An employee who files a complaint or returns from a leave of absence and shortly thereafter suffers an adverse employment action is likely to smell a retaliation rat. But what’s considered an adverse action? Consider these managerial actions that often give off a perception of retaliation.
PROBLEM: A Muslim employee needs an accommodation that will allow him to pray several times during the workday. You determine that allowing him to do so won’t affect the department’s productivity. Not so fast. The rest of the staff starts to complain that it’s not fair that one employee gets extra breaks in the day …
Q. We need more employees to cover evening hours, and we’re not getting many volunteers. Now that we’ve decided to rotate everyone into the evening shifts, I am hearing that we have to add a “shift differential” to those who work nights. Is this true?
Q. Can vulgar language and jokes, etc., be considered harassment in the workplace if nobody actually files a complaint?
Just because there’s nothing you can do to completely eliminate gossip from your workplace doesn’t mean you shouldn’t do a thing about it. On the contrary, managers can and should take steps to eliminate harmful rumors and gossip.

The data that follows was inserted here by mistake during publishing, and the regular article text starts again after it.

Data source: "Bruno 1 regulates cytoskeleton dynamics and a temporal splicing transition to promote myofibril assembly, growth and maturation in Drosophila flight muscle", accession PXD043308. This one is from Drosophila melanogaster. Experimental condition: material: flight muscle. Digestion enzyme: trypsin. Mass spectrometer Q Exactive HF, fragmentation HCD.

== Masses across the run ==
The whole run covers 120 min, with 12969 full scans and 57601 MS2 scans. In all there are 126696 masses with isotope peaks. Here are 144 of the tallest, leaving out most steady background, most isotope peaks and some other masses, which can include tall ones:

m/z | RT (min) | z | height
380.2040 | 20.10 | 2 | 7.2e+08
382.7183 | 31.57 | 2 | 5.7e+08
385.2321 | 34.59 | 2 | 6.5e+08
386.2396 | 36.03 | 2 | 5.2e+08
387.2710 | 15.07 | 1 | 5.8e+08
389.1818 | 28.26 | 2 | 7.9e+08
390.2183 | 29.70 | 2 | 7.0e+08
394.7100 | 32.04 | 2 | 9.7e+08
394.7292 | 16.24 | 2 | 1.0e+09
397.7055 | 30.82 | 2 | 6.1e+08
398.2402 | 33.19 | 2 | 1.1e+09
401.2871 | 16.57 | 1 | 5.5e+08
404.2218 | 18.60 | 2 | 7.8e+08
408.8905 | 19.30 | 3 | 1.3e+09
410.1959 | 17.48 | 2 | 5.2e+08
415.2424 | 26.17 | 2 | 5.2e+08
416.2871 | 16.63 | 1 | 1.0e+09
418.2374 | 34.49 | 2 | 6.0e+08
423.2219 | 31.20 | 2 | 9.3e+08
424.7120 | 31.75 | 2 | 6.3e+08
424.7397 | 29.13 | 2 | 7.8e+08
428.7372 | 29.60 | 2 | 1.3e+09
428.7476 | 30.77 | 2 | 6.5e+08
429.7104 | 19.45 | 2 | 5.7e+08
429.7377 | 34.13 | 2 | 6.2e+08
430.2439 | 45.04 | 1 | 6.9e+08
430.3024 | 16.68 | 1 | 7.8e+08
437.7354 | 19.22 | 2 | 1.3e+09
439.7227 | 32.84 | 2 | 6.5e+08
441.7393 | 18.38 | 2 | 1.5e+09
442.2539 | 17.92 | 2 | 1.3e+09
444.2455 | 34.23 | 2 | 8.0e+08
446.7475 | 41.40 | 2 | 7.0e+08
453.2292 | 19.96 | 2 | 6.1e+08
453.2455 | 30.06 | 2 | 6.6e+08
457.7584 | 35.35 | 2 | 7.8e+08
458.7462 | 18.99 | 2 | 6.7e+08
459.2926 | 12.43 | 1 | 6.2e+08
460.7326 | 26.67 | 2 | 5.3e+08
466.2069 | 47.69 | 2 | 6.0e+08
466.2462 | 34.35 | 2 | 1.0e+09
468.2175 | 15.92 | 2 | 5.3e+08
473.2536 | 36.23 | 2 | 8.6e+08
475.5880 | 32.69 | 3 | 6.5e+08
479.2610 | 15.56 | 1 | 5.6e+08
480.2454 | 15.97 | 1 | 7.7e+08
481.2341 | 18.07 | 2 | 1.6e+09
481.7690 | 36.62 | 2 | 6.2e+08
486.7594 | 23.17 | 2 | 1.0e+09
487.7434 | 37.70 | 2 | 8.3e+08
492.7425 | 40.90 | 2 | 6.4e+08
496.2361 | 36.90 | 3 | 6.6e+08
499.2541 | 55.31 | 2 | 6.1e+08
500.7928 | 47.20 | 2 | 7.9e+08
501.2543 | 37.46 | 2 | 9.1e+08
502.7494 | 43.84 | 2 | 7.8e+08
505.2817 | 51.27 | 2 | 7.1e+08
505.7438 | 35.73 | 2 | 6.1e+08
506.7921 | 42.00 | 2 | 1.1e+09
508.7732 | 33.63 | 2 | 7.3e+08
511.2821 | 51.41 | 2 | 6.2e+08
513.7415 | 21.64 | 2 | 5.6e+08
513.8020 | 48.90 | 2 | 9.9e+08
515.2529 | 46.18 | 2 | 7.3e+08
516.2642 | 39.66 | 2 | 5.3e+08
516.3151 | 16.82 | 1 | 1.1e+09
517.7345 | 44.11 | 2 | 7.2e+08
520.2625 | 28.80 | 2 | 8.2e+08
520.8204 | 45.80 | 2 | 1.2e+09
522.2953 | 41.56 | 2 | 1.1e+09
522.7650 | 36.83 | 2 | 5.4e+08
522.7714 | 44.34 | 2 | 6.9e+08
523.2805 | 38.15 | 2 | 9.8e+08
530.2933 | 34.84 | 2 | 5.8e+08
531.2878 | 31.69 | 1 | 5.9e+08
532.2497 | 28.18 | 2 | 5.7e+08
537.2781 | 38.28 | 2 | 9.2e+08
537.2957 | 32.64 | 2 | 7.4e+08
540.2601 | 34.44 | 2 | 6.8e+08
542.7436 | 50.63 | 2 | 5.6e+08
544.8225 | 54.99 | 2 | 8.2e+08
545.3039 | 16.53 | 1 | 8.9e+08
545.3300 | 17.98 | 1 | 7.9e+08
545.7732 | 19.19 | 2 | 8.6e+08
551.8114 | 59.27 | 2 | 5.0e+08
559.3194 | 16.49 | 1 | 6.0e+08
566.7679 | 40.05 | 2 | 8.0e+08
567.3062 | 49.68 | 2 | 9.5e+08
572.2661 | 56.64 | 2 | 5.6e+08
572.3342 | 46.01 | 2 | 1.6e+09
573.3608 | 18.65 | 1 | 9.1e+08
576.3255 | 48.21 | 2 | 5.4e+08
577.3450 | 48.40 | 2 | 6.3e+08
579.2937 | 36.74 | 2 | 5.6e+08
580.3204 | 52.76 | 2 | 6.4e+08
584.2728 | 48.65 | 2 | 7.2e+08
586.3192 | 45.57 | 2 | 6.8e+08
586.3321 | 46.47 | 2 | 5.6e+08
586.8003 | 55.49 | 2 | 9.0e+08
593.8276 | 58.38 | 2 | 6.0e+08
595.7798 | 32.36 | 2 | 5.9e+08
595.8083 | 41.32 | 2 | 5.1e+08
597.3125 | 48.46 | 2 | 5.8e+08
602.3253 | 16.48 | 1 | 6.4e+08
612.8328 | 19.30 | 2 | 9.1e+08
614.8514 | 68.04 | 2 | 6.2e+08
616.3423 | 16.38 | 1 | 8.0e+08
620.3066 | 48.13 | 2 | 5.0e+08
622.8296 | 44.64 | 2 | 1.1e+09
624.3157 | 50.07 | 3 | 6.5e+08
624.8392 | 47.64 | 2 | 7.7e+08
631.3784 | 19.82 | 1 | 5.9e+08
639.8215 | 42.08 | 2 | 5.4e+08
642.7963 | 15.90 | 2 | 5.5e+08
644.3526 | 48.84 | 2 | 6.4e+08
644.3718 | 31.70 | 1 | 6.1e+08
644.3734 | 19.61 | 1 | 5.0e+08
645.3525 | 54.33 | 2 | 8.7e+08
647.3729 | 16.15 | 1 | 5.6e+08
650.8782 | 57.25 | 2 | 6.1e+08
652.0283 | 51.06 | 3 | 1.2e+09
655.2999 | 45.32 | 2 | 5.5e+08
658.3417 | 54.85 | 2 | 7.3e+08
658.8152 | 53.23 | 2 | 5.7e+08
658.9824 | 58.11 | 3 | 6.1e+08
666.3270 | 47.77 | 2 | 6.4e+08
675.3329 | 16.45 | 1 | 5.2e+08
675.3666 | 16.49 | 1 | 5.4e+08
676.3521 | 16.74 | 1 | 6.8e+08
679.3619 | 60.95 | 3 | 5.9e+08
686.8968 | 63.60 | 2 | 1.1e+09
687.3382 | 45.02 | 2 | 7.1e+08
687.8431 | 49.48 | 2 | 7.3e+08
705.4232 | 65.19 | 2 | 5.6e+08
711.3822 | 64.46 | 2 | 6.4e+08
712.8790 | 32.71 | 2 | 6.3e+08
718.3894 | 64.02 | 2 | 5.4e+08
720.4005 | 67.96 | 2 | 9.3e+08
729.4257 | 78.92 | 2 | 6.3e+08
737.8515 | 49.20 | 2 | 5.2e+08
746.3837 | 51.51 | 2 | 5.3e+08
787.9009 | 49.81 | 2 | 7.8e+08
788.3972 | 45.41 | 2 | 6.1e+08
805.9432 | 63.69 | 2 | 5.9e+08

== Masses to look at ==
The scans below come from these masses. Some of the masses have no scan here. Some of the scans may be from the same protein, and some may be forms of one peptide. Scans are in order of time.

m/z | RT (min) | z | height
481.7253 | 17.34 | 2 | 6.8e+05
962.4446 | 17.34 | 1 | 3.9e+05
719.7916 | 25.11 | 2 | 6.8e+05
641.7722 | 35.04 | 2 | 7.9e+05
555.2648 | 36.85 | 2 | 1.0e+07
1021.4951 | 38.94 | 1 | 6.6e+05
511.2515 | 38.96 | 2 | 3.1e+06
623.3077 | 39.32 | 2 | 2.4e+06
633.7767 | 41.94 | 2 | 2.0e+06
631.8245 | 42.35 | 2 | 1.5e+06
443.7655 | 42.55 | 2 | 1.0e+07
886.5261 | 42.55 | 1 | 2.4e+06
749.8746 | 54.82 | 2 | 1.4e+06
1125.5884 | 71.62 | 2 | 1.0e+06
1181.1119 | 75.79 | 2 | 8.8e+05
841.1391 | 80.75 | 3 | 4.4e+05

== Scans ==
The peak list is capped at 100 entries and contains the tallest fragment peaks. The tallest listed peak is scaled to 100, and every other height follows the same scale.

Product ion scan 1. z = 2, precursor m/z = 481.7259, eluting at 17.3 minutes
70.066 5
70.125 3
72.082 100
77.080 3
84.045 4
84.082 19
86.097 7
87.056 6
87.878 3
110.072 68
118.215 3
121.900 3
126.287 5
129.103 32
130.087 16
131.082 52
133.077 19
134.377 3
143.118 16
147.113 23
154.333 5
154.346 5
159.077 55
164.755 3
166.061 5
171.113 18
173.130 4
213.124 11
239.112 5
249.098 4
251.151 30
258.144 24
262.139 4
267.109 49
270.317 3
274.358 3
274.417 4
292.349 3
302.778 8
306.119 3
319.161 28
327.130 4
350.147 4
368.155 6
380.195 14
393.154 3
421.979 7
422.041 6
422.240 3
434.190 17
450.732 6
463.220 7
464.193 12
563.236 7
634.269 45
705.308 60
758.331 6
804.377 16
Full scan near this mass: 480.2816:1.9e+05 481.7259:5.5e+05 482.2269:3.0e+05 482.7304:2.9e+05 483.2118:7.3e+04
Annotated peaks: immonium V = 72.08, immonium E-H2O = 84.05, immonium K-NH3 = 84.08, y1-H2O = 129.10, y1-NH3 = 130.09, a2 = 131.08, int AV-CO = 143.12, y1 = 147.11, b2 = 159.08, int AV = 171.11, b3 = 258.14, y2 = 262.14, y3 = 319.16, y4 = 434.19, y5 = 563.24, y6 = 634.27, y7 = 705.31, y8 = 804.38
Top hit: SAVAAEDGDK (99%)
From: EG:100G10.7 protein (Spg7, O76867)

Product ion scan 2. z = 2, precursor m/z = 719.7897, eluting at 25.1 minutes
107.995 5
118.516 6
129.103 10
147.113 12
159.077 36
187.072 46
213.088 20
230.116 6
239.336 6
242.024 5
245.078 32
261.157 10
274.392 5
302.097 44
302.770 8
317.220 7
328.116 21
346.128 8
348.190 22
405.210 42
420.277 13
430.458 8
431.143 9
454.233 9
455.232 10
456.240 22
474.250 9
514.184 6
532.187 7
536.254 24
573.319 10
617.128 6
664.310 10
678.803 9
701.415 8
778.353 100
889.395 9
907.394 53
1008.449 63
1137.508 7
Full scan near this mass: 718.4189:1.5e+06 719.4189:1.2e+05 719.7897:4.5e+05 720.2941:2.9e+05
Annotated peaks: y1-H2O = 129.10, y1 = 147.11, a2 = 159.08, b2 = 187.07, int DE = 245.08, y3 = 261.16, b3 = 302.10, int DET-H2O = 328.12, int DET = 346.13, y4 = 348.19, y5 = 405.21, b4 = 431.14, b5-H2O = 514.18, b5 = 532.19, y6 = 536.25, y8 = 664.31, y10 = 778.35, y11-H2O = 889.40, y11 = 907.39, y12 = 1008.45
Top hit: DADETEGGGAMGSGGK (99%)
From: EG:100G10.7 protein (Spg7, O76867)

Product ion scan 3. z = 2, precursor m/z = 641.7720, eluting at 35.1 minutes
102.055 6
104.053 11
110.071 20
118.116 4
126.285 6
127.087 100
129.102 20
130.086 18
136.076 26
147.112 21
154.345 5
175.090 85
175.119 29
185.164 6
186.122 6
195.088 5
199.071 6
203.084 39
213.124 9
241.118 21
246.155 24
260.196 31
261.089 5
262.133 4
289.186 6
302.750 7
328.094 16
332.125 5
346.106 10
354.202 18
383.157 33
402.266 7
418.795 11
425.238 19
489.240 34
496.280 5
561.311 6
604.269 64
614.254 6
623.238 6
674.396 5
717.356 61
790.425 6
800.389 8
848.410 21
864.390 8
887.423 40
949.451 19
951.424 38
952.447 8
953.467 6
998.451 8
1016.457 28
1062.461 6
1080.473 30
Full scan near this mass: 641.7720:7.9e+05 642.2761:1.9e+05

In order for a company to succeed as a whole, its managers need to help their individual employees succeed by effectively managing their performance. All managers can benefit from these reminders during reviews.
Absenteeism affects all employers, all year long. How do you motivate employees to cut down on absenteeism? Offering perfect-attendance awards may not be the right carrot. Here are six reasons why.
What not to say to a pregnant worker: “The baby is taking a toll on you.” Surprisingly, that’s exactly what a four-month-pregnant waitress was told when she was cut from the weekly schedule and then fired. The employer will now pay $20,000 to settle her pregnancy discrimination suit.
Q. One of our workers often wears T-shirts with slogans that have a strong political bent to them. Some employees have complained. Is it a violation of employees’ free speech rights to ban such clothing?
Countless employees juggle both work and caregiving responsibilities, which may extend beyond caring for children to caring for parents or other elderly family members or relatives with disabilities. Here are some of the most common stereotypes associated with employees with caregiving responsibilities, as well as the illegal employment actions in which they can manifest.